Note: I’m away and offline this week. I’ve set up an auto-post series of this Mexican-Tree-Adventure story in my absence.
My searching found a number of botanical research papers. One of these was a 2001 analysis* of the nutritional composition of Martinez Piñon nuts by Lauro Lopez Mata, of the Universidad Nacional Autónoma de México. Lopez Mata found the nuts to be of “outstanding dietary value compared to other pinyon pine species and commercial nuts”, exceptional in their protein content and including nine out of 10 essential amino acids.
*Regeneracion, crecimiento y dinamica poblacional del pino azul Pinus maximartinezii Rzedowski, Lauro Lopez Mata, 1998
I also found an abstract of a genetic analysis of P. maximartinezii, by F. Thomas Ledig of the University of California, Davis, published in the Journal of Botany in 1999. I tracked down Tom Ledig, emailed him, and he was kind enough to mail me a copy of his paper**.
**Evidence for an Extreme Bottleneck in a Rare Mexican Pinyon: Genetic Diversity, Disequilibrium, and the Mating System in Pinus Maximartinezii, F. Thomas Ledig, M. Thompson Conkle, Basilio Bermejo-Velazquez,Teobaldo Eguiliz-Piedra, Paul D. Hodgkiss, David R. Johnson, and William S. Dvorak, 1999
In the late 1990’s, Ledig and his colleagues examined maximartinezii chromosomes extracted from four separate seed collections. What they found was both unusual and surprising. Plants, like animals, have genes packaged into distinct chromosomes. Pines, like people, reproduce sexually and are fully diploid, meaning that they receive half their chromosomes from each parent.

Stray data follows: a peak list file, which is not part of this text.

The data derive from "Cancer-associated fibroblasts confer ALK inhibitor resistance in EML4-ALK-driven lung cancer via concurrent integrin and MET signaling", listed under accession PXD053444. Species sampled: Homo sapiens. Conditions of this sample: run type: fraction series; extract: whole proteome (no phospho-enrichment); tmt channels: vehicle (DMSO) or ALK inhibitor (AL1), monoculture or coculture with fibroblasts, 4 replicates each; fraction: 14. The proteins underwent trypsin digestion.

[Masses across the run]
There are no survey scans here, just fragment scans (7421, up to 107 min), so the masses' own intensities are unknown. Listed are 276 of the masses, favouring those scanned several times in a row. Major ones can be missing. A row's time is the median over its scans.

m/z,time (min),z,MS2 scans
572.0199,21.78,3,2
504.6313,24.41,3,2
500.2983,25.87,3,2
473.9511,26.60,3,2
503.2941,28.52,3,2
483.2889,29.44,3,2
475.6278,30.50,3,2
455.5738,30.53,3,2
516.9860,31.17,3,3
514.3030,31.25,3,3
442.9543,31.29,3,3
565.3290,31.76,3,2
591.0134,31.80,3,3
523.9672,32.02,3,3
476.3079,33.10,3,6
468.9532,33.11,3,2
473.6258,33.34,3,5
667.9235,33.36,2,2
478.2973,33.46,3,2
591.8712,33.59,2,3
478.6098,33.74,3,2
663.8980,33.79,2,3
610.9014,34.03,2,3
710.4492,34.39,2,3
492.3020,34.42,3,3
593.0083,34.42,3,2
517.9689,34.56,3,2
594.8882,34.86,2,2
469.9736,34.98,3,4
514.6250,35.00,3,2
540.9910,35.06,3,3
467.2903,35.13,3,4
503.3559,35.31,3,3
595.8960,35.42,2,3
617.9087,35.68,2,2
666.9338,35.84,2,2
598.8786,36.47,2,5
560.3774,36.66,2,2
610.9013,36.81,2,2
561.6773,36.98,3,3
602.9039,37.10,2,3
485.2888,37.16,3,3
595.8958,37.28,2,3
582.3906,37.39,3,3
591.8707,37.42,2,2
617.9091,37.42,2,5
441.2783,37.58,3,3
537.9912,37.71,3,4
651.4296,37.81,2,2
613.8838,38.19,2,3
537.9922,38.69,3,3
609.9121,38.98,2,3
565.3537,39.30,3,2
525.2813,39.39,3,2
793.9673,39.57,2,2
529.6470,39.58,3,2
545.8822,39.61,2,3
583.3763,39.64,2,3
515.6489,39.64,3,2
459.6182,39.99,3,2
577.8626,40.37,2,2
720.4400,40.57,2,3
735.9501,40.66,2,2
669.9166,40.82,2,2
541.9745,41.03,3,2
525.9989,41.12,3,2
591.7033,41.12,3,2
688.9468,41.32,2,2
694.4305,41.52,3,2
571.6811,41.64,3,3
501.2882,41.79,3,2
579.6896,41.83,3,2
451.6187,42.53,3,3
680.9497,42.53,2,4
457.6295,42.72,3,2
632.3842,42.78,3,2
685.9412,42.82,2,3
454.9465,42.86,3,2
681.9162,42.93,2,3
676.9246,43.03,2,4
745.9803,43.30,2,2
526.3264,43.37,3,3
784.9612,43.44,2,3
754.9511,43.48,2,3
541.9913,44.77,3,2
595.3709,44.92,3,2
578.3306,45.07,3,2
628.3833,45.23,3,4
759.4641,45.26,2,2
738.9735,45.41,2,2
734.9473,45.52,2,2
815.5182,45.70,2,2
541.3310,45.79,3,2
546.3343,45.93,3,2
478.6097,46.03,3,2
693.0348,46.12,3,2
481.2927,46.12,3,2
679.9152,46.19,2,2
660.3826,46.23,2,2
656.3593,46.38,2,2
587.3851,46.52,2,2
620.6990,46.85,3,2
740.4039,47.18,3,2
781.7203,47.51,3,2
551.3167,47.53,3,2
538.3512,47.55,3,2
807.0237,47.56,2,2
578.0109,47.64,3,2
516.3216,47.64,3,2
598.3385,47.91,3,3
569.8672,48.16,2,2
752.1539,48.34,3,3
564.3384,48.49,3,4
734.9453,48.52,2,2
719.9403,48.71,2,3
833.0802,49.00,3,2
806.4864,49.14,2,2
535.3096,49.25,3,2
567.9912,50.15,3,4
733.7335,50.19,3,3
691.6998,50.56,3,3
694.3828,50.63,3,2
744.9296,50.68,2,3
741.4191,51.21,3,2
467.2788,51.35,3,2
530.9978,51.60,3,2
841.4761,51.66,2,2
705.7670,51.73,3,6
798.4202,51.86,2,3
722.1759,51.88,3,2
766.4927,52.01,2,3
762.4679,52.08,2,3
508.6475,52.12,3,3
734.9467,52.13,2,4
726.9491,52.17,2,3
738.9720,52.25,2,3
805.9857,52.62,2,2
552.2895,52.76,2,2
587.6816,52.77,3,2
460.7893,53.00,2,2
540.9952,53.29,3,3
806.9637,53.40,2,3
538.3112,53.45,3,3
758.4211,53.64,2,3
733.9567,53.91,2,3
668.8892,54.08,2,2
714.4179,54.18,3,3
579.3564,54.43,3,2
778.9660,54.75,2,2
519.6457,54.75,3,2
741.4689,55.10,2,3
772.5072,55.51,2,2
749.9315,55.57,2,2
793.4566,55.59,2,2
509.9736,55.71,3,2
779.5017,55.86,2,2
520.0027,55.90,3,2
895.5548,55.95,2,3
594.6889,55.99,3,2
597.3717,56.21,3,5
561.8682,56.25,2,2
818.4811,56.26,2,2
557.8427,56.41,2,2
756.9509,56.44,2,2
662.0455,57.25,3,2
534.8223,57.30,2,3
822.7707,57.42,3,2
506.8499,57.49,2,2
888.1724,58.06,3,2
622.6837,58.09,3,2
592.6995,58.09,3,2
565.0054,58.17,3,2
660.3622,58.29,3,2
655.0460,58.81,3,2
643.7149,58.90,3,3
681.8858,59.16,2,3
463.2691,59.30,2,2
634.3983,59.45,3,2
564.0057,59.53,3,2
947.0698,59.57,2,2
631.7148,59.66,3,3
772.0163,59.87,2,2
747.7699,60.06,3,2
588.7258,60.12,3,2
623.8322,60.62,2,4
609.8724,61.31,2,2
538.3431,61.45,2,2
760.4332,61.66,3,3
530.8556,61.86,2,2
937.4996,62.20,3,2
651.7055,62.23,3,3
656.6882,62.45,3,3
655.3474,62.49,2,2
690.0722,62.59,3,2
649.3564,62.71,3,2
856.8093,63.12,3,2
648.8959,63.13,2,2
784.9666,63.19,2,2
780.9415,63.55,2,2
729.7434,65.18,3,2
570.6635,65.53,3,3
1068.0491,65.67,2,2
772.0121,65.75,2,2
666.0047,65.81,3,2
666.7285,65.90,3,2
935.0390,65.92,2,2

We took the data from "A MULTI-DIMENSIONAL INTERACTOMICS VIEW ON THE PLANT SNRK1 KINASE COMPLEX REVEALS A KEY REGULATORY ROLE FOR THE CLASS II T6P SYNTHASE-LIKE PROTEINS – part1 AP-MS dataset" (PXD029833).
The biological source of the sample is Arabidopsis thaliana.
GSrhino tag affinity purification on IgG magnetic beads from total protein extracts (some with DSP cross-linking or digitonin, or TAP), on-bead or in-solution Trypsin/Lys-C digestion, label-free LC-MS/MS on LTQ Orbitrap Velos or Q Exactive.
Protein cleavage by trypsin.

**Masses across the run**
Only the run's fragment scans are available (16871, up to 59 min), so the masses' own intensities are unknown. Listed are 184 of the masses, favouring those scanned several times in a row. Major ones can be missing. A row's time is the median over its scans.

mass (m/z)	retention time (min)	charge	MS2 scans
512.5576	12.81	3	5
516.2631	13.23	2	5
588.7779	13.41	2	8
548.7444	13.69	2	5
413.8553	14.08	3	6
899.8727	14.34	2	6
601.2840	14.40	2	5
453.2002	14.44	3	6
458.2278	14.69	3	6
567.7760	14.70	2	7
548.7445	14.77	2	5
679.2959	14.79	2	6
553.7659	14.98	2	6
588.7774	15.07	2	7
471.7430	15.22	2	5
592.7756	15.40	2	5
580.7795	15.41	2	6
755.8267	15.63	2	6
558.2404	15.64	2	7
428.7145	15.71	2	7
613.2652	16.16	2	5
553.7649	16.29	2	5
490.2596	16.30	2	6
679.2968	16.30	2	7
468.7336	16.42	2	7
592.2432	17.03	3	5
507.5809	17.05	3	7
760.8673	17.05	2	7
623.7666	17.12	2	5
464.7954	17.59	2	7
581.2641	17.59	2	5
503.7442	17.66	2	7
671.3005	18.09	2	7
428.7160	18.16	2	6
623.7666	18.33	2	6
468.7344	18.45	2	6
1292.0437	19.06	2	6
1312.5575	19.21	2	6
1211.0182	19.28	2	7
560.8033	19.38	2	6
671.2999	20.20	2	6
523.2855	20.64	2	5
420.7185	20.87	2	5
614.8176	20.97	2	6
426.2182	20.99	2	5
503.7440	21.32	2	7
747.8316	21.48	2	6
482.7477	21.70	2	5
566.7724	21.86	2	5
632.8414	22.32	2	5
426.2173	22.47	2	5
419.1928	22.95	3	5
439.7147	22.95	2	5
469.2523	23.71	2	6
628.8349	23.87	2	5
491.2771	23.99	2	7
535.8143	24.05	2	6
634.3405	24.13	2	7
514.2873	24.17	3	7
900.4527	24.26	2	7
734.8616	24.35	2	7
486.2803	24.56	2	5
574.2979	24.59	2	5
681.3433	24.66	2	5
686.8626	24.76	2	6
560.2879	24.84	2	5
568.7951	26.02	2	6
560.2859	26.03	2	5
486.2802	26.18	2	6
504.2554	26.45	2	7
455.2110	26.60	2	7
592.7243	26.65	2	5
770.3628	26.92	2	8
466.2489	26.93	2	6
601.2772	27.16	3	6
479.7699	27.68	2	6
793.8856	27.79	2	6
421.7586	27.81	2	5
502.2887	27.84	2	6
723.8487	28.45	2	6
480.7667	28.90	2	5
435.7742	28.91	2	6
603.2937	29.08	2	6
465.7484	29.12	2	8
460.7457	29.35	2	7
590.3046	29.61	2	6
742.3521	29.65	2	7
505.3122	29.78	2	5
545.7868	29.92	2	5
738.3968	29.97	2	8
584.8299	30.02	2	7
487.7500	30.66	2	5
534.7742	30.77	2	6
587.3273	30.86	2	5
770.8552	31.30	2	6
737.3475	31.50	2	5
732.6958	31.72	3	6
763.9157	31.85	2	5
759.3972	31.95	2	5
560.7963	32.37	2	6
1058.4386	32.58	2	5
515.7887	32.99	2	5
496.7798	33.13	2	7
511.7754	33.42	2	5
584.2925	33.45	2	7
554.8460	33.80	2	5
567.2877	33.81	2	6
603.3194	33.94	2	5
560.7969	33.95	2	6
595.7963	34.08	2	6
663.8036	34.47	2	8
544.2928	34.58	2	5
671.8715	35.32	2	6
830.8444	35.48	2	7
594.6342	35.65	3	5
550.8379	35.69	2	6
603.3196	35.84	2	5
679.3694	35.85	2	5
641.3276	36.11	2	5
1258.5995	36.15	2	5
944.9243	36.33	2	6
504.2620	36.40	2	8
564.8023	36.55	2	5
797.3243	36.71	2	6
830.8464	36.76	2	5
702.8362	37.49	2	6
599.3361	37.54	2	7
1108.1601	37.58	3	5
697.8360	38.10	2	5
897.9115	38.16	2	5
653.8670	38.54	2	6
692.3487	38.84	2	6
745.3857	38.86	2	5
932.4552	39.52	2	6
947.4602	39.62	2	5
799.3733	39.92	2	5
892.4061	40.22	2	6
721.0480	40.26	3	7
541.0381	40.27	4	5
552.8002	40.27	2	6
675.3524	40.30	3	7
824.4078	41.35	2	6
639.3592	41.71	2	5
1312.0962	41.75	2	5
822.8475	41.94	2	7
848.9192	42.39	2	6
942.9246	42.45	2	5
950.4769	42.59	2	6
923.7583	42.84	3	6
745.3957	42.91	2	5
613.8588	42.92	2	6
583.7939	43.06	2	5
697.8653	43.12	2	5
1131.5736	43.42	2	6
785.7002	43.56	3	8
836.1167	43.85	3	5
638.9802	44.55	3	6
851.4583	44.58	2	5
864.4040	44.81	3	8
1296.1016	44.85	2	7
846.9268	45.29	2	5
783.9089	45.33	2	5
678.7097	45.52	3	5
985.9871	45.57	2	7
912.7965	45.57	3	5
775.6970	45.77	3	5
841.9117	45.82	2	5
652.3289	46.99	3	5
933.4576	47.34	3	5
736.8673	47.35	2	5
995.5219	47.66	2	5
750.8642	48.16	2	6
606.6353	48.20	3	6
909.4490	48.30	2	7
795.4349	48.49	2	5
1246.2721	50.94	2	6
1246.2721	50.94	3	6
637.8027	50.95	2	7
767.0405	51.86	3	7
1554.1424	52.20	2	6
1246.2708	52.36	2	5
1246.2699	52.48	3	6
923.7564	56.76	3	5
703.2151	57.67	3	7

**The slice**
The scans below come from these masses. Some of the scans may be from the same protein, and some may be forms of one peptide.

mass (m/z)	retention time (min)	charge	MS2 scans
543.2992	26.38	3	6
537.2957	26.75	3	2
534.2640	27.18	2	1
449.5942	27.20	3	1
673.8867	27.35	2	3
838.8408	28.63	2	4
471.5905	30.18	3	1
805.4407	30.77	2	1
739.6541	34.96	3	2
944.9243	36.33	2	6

Ledig and his team germinated a number of seeds, extracted DNA from the germinated seed radicles, or embryonic seed roots, and examined a number of loci, or specific locations along chromosomes. The first surprise was that only 30% of the loci examined were polymorphic, meaning that they displayed more than one allele, or version of the DNA coding, or genes, at that locus. On average, about 65% of pine loci are polymorphic. The second surprise was that at no polymorphic locus did they find more than two alleles. Pines usually exhibit several alleles at a given polymorphic locus. Weeping Piñon, for instance, another rare Mexican piñon suspected to be Martinez Piñon’s closest living relative, exhibits up to 6 alleles at some of its loci, and averages 3 to 3.5 across all of its polymorphic loci.
According to Ledig et al, there are only a few possible explanations for this lack of variation. First, maximartinezii could have arisen as a single mutant individual from some other pine. Second, it could have come about as a result of a unique hybridization event between two other, unknown pines. Third, and most likely, is that at some point in the recent past, the species pinus maximartinezii experienced an extreme genetic bottleneck, or exceedingly small population. Since a single seed of a chromosomally diploid species can carry no more than two alleles at any given locus, this bottleneck was possibly as small as a single tree, or even a single seed.